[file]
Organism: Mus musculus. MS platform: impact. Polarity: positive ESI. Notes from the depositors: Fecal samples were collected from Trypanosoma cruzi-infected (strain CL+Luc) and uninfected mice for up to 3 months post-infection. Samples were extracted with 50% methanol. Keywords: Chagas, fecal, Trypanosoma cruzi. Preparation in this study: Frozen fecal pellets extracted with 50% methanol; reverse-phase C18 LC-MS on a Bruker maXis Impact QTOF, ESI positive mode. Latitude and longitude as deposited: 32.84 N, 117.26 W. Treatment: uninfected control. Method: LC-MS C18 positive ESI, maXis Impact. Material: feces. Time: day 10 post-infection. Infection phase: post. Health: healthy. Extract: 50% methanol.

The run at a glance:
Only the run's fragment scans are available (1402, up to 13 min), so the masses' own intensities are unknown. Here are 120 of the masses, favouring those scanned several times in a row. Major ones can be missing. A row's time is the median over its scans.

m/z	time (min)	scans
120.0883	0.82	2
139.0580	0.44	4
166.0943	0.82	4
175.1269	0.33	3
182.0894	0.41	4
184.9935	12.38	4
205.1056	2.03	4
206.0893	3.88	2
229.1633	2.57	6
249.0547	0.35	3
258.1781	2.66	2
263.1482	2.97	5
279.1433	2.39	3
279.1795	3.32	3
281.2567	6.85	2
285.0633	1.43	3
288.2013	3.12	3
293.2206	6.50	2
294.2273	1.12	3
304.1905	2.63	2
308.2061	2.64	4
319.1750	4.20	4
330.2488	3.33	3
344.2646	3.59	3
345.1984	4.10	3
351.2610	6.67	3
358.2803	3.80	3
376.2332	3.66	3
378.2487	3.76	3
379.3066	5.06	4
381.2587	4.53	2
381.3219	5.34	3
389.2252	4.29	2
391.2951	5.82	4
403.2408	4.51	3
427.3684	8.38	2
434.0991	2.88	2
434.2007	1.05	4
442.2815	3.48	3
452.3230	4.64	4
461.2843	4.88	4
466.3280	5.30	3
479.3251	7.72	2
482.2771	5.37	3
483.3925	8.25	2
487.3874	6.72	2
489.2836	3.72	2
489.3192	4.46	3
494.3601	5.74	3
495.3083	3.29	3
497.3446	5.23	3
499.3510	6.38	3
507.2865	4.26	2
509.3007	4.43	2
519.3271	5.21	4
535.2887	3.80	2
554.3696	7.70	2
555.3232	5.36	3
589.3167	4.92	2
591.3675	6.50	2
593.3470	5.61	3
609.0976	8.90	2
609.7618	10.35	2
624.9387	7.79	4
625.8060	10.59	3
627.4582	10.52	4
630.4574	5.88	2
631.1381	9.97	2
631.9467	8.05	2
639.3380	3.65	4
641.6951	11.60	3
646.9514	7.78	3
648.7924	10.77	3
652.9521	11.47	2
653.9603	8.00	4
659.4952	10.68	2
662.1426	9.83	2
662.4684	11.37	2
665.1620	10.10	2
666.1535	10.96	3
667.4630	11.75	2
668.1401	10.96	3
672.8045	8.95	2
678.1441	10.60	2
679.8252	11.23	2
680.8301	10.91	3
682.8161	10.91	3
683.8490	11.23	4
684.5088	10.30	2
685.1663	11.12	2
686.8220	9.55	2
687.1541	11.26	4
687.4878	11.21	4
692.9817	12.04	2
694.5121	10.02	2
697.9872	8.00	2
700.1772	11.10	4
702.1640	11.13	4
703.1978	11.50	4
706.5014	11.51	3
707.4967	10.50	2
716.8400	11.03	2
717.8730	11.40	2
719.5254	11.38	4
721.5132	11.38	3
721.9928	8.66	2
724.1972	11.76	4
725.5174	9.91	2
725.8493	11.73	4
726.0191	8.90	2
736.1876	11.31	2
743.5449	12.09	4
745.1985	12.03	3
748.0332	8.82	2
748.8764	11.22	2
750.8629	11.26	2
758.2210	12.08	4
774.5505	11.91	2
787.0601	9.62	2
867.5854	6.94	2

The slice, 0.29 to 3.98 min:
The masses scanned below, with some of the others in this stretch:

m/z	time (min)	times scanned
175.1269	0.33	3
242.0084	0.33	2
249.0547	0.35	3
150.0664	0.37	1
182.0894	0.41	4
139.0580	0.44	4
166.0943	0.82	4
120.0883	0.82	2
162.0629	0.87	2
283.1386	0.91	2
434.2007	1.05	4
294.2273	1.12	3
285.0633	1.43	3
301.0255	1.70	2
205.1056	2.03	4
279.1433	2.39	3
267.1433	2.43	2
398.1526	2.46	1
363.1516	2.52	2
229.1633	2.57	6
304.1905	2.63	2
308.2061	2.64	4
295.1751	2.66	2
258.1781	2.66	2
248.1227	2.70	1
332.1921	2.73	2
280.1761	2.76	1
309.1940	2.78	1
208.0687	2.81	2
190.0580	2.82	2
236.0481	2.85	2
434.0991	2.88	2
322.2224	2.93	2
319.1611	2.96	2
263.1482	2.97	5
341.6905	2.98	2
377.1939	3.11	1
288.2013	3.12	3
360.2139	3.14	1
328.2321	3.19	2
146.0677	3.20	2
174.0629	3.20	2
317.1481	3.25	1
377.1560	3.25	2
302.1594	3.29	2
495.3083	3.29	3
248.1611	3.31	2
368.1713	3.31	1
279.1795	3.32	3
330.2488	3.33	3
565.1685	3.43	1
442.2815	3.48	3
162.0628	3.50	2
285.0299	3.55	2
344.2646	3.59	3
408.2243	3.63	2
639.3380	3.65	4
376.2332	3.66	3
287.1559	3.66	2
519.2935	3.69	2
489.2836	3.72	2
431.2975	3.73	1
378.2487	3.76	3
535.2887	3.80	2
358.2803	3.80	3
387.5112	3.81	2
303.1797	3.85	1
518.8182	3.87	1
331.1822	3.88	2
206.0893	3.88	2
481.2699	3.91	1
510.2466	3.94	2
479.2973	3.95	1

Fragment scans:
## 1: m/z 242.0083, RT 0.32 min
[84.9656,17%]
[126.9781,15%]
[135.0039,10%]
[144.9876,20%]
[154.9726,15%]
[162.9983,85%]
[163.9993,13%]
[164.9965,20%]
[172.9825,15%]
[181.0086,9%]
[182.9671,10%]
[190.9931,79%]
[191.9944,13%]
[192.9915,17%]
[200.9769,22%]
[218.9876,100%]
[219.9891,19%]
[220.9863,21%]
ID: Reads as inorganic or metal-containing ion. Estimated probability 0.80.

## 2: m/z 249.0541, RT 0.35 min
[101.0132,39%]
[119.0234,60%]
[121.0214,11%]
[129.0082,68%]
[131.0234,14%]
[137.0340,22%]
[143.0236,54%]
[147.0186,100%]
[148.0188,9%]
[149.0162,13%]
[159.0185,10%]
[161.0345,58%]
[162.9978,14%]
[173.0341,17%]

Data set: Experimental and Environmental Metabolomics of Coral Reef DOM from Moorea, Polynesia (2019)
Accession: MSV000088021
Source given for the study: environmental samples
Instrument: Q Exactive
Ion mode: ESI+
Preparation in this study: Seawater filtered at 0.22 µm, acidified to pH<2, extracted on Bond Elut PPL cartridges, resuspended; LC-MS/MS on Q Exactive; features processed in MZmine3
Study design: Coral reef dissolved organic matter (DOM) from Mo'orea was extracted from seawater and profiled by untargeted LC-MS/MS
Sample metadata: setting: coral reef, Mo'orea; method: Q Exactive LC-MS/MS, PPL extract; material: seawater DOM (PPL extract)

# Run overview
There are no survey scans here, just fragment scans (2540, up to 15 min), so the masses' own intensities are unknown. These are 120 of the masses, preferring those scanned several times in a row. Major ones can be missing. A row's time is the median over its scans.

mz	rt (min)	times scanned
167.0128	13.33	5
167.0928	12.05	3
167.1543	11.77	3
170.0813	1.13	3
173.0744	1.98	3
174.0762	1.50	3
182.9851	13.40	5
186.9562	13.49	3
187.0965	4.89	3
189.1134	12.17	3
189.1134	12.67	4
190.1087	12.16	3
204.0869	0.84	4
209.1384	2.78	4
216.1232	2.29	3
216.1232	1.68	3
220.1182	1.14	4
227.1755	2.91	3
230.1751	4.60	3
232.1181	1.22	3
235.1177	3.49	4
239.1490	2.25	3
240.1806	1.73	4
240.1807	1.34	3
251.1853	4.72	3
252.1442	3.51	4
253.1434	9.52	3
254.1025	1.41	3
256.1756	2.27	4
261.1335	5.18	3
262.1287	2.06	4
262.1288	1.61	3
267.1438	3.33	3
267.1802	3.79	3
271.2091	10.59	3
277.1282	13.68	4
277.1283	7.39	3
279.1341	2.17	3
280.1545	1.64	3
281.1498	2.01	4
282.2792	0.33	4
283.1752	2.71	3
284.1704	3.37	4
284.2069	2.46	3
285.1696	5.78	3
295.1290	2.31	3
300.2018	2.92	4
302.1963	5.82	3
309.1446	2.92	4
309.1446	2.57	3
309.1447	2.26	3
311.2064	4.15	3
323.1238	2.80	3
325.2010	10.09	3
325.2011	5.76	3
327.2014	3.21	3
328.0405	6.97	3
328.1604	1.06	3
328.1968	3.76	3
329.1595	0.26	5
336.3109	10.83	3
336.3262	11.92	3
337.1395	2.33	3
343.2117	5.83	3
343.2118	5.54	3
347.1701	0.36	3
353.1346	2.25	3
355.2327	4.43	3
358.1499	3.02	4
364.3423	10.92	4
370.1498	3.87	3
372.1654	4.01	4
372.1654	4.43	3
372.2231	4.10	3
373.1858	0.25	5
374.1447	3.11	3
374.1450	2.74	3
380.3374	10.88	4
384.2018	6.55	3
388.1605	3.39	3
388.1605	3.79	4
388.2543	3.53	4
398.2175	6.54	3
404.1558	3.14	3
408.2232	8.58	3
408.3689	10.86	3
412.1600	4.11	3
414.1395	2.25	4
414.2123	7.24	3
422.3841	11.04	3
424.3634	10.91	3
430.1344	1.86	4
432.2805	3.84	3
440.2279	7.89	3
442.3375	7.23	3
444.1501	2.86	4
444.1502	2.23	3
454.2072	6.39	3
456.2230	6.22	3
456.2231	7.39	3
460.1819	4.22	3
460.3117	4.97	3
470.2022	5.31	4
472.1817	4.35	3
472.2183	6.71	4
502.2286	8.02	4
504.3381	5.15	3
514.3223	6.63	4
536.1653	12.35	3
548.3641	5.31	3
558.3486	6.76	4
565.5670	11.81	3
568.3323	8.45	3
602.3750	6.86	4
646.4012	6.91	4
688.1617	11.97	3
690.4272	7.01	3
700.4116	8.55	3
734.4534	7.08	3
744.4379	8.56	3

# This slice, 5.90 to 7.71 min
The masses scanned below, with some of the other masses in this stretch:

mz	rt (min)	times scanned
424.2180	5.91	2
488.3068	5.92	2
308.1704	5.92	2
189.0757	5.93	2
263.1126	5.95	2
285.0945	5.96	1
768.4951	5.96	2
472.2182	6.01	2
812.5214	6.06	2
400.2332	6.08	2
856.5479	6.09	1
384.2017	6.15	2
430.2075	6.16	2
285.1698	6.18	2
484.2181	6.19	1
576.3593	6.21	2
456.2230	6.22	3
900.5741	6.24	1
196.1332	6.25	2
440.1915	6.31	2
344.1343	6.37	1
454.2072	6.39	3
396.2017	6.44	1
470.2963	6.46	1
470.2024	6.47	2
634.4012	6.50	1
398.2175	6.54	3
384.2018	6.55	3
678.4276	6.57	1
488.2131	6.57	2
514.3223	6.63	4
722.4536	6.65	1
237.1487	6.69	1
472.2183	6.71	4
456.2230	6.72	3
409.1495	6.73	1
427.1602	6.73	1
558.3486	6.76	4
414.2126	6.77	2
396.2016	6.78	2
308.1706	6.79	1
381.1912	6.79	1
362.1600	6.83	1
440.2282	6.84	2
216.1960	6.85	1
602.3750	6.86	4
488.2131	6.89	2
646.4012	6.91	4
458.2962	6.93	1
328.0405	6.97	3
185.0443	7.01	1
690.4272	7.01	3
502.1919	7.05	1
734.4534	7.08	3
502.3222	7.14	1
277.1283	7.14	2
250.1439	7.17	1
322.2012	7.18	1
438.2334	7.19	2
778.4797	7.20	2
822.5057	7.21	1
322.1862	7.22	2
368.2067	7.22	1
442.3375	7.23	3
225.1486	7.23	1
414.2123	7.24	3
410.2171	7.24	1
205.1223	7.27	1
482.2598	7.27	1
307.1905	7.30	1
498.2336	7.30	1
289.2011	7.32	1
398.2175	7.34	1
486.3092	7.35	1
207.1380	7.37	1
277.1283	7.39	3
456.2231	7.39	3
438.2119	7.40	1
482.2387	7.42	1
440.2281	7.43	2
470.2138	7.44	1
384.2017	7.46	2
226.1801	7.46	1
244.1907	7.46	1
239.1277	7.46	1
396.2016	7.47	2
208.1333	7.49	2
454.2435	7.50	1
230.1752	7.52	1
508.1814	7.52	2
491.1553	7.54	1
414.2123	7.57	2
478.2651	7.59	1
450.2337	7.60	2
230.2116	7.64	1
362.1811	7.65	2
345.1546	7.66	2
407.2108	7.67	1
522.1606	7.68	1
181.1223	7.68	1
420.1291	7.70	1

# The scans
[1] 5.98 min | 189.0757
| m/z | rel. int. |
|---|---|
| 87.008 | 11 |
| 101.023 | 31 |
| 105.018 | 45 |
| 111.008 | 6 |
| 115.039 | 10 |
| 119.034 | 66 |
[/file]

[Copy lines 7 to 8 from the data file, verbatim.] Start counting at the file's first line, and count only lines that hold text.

166.0943	0.82	4
175.1269	0.33	3